I've never had the need to write fiction set in the US - but if I ever do, it will be with trepidation, because handling alien English is a lot harder than it looks. I have written non-fiction for a US market, and even there it's easy to get tripped up.
It's not the obvious stuff - colour or color, and writing 'a purse' instead of 'a handbag' - it's the subtle cultural use of words and objects. I have been caught out, for instance, when describing action at a distance, saying it's a bit like a coconut shy. Luckily, my American editor picked out this non-translating term.
One of my favourite crime writers is Elizabeth George. Her Inspector Lynley books are very well written - but I can't help spotting cultural misfits. I'm yet to read one where something hasn't slipped through.
One that happens time and again is that she has people writing on yellow legal pads, unheard of in the UK.
What triggered all this was last night's episode of the US TV show Bones, set in London. This follows a long tradition of US shows coming to visit (anyone remember the Beverley Hillbillies coming to the UK?) and inevitably it was ripe with things to go wrong in the script.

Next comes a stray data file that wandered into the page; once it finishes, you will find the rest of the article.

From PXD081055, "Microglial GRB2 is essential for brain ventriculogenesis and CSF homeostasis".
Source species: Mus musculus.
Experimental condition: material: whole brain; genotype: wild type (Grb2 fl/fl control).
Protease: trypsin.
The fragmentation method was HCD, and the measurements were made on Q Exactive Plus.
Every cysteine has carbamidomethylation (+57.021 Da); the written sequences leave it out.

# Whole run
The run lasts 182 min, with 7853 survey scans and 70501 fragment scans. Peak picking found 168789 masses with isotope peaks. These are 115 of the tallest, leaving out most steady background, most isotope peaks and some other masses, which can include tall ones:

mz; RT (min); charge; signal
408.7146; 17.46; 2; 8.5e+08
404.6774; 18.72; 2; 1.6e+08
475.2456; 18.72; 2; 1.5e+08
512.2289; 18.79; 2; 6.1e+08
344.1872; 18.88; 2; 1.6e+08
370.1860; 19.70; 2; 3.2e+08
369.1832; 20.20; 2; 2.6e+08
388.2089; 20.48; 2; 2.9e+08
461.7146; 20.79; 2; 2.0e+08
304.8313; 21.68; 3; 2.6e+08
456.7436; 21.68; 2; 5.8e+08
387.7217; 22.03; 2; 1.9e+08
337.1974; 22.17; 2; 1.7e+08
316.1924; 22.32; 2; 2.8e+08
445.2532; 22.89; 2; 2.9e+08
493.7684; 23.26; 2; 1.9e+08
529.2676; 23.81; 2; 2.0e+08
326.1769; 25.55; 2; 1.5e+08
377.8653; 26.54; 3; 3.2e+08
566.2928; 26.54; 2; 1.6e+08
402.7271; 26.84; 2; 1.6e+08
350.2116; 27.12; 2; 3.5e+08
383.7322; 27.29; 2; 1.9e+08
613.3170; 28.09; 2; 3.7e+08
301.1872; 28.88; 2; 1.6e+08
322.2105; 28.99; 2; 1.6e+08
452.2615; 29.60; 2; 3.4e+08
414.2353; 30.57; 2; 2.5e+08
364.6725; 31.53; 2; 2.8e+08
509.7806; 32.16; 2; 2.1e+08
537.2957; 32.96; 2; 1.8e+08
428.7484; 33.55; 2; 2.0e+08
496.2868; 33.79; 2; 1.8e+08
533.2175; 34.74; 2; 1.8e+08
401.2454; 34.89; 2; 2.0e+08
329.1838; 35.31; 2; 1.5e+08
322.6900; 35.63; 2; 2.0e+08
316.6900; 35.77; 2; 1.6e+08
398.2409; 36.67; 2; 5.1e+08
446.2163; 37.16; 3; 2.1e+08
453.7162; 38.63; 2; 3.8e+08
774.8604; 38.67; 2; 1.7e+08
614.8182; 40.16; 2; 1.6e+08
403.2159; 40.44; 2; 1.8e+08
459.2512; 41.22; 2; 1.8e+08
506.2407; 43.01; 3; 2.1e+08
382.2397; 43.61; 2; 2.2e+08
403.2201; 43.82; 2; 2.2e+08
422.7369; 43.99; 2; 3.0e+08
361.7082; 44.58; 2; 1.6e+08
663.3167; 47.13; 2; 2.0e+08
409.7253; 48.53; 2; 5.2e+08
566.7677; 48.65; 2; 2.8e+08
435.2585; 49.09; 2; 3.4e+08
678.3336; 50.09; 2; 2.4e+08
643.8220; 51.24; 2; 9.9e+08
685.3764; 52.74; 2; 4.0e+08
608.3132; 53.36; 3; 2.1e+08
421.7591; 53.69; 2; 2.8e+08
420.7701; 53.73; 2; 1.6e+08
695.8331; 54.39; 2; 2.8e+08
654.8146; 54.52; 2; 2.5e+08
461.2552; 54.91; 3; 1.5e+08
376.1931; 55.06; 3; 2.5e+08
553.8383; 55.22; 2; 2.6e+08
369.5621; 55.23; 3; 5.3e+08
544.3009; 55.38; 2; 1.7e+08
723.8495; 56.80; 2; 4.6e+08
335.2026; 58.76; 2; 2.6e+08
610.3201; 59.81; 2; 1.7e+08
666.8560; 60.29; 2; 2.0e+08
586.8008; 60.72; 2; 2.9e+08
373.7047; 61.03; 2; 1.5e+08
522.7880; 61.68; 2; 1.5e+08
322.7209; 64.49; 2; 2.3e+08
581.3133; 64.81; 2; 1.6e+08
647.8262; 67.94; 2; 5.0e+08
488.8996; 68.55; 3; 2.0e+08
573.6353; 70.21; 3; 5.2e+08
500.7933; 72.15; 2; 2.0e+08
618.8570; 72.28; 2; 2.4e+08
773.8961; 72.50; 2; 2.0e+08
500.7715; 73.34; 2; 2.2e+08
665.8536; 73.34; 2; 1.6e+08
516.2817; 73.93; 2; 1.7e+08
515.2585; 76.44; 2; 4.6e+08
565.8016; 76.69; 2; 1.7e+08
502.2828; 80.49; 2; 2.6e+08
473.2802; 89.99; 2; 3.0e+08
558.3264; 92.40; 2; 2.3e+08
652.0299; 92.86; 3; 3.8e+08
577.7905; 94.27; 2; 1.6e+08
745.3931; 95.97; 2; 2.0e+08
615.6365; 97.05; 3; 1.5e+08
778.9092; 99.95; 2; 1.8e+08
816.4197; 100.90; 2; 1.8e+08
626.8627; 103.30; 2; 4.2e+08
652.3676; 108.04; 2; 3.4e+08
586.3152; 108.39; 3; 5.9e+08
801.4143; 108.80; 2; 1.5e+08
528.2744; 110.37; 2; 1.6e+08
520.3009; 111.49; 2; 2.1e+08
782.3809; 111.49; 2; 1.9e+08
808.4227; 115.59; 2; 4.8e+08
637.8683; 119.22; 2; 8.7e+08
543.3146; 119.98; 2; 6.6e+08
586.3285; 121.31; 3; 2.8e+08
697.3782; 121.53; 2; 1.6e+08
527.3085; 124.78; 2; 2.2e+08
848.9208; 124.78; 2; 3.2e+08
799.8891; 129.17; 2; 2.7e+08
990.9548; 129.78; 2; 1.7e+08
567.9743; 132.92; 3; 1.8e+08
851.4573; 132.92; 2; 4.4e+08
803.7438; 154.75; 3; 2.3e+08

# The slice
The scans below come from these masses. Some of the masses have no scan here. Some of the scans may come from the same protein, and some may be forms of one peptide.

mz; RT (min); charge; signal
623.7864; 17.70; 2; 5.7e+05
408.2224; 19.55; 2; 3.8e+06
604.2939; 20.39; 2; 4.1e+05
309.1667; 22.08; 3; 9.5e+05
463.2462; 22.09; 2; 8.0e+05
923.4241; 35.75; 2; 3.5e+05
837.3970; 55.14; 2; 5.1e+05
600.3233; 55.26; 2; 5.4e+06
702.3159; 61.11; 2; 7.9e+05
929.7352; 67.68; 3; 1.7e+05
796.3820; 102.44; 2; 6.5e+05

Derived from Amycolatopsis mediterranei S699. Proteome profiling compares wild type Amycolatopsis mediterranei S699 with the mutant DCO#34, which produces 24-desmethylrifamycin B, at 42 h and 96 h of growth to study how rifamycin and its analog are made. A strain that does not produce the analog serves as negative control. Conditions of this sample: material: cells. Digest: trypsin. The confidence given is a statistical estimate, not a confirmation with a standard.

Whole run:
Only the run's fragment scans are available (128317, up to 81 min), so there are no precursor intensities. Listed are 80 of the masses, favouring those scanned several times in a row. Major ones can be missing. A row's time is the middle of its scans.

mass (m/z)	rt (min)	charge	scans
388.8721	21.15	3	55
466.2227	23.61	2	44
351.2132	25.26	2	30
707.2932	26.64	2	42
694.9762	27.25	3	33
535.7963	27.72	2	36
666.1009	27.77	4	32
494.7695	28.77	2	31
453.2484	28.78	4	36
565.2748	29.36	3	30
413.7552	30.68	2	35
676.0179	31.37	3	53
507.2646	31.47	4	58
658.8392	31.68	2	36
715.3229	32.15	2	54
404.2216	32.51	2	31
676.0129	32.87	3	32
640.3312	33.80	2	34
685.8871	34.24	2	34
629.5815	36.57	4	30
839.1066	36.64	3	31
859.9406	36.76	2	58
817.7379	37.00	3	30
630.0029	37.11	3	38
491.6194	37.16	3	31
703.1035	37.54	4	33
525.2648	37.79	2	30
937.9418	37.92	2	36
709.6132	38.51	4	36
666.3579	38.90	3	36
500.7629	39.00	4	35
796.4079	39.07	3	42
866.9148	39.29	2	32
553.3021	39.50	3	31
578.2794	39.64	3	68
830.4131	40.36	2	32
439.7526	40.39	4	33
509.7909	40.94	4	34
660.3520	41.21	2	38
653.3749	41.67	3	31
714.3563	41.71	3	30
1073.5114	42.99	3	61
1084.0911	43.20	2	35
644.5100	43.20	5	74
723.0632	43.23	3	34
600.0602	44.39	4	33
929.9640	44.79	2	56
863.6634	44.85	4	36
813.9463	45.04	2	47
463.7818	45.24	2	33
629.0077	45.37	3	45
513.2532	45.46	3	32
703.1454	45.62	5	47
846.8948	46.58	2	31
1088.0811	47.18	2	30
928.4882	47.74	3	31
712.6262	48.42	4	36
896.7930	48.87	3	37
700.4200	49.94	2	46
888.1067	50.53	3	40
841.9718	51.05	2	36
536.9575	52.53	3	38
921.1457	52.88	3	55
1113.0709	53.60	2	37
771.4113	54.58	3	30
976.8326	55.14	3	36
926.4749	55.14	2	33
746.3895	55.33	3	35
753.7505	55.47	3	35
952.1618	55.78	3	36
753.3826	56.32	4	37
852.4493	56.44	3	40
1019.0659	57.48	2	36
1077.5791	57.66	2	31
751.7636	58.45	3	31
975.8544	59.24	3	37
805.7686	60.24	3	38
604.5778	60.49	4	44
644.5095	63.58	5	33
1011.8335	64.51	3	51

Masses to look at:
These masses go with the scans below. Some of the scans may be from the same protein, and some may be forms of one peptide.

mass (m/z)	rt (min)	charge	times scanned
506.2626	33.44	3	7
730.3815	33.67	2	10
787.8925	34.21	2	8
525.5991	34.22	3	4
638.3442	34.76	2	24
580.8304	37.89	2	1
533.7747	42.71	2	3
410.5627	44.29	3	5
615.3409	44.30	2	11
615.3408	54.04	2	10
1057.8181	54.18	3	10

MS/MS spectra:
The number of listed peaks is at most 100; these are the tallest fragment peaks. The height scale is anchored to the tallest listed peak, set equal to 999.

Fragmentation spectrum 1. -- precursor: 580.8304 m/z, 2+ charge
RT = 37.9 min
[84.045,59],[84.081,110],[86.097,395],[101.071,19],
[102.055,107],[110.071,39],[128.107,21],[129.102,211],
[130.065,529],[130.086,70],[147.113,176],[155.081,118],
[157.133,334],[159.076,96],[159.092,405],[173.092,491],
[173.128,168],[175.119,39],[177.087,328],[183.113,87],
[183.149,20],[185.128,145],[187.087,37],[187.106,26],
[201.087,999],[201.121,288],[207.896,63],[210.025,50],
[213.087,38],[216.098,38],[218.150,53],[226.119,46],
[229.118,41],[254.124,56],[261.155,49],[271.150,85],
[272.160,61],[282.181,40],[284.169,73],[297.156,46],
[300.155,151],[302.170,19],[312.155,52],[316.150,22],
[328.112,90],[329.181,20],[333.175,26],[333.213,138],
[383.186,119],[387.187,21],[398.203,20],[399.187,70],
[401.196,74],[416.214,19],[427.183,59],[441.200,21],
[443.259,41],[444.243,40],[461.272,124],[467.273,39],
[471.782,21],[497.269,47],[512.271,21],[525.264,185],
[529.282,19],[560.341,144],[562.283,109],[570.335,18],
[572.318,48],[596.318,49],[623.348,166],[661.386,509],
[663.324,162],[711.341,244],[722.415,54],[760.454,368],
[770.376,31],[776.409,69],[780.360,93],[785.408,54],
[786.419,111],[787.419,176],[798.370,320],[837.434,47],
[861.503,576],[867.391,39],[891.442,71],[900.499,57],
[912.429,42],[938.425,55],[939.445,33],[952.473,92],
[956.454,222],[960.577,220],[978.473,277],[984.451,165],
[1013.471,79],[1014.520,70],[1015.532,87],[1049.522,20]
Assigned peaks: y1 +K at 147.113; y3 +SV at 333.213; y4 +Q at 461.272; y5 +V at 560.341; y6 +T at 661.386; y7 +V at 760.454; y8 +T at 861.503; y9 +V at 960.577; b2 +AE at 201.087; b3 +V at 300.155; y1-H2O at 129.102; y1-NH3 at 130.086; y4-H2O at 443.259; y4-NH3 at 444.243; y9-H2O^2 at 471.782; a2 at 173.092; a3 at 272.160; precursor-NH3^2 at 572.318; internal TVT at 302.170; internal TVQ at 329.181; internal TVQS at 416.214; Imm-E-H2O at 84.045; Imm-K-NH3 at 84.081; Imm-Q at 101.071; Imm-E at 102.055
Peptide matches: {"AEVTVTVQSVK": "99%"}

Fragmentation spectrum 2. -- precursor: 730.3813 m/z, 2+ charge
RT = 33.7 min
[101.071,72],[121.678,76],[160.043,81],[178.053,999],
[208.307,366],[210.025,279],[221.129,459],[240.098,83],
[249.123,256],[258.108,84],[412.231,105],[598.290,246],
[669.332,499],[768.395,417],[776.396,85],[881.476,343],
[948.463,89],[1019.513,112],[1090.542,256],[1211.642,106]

But this is something I find puzzling. When an author gets it wrong, it needs an editor, or a friendly reader of the country it's set in to spot it - and it's easy to miss something if the writing's good and you are powering through. But on TV, an actor has to say the words - and I don't understand why the English actors in the Bones episode didn't point out the flaws.
There was a little bit of the 'prithy, gentle knight' effect - the English DI, for instance, was much too precise in her use of English. But the worst example was a student who twice said that a property developer was intending to build a 'condo' on a Bronze Age site. This word isn't part of the British English vocabulary. So either the actress didn't think, or the director ignored her pointing out that it was totally out of character. Either way, someone made the wrong call.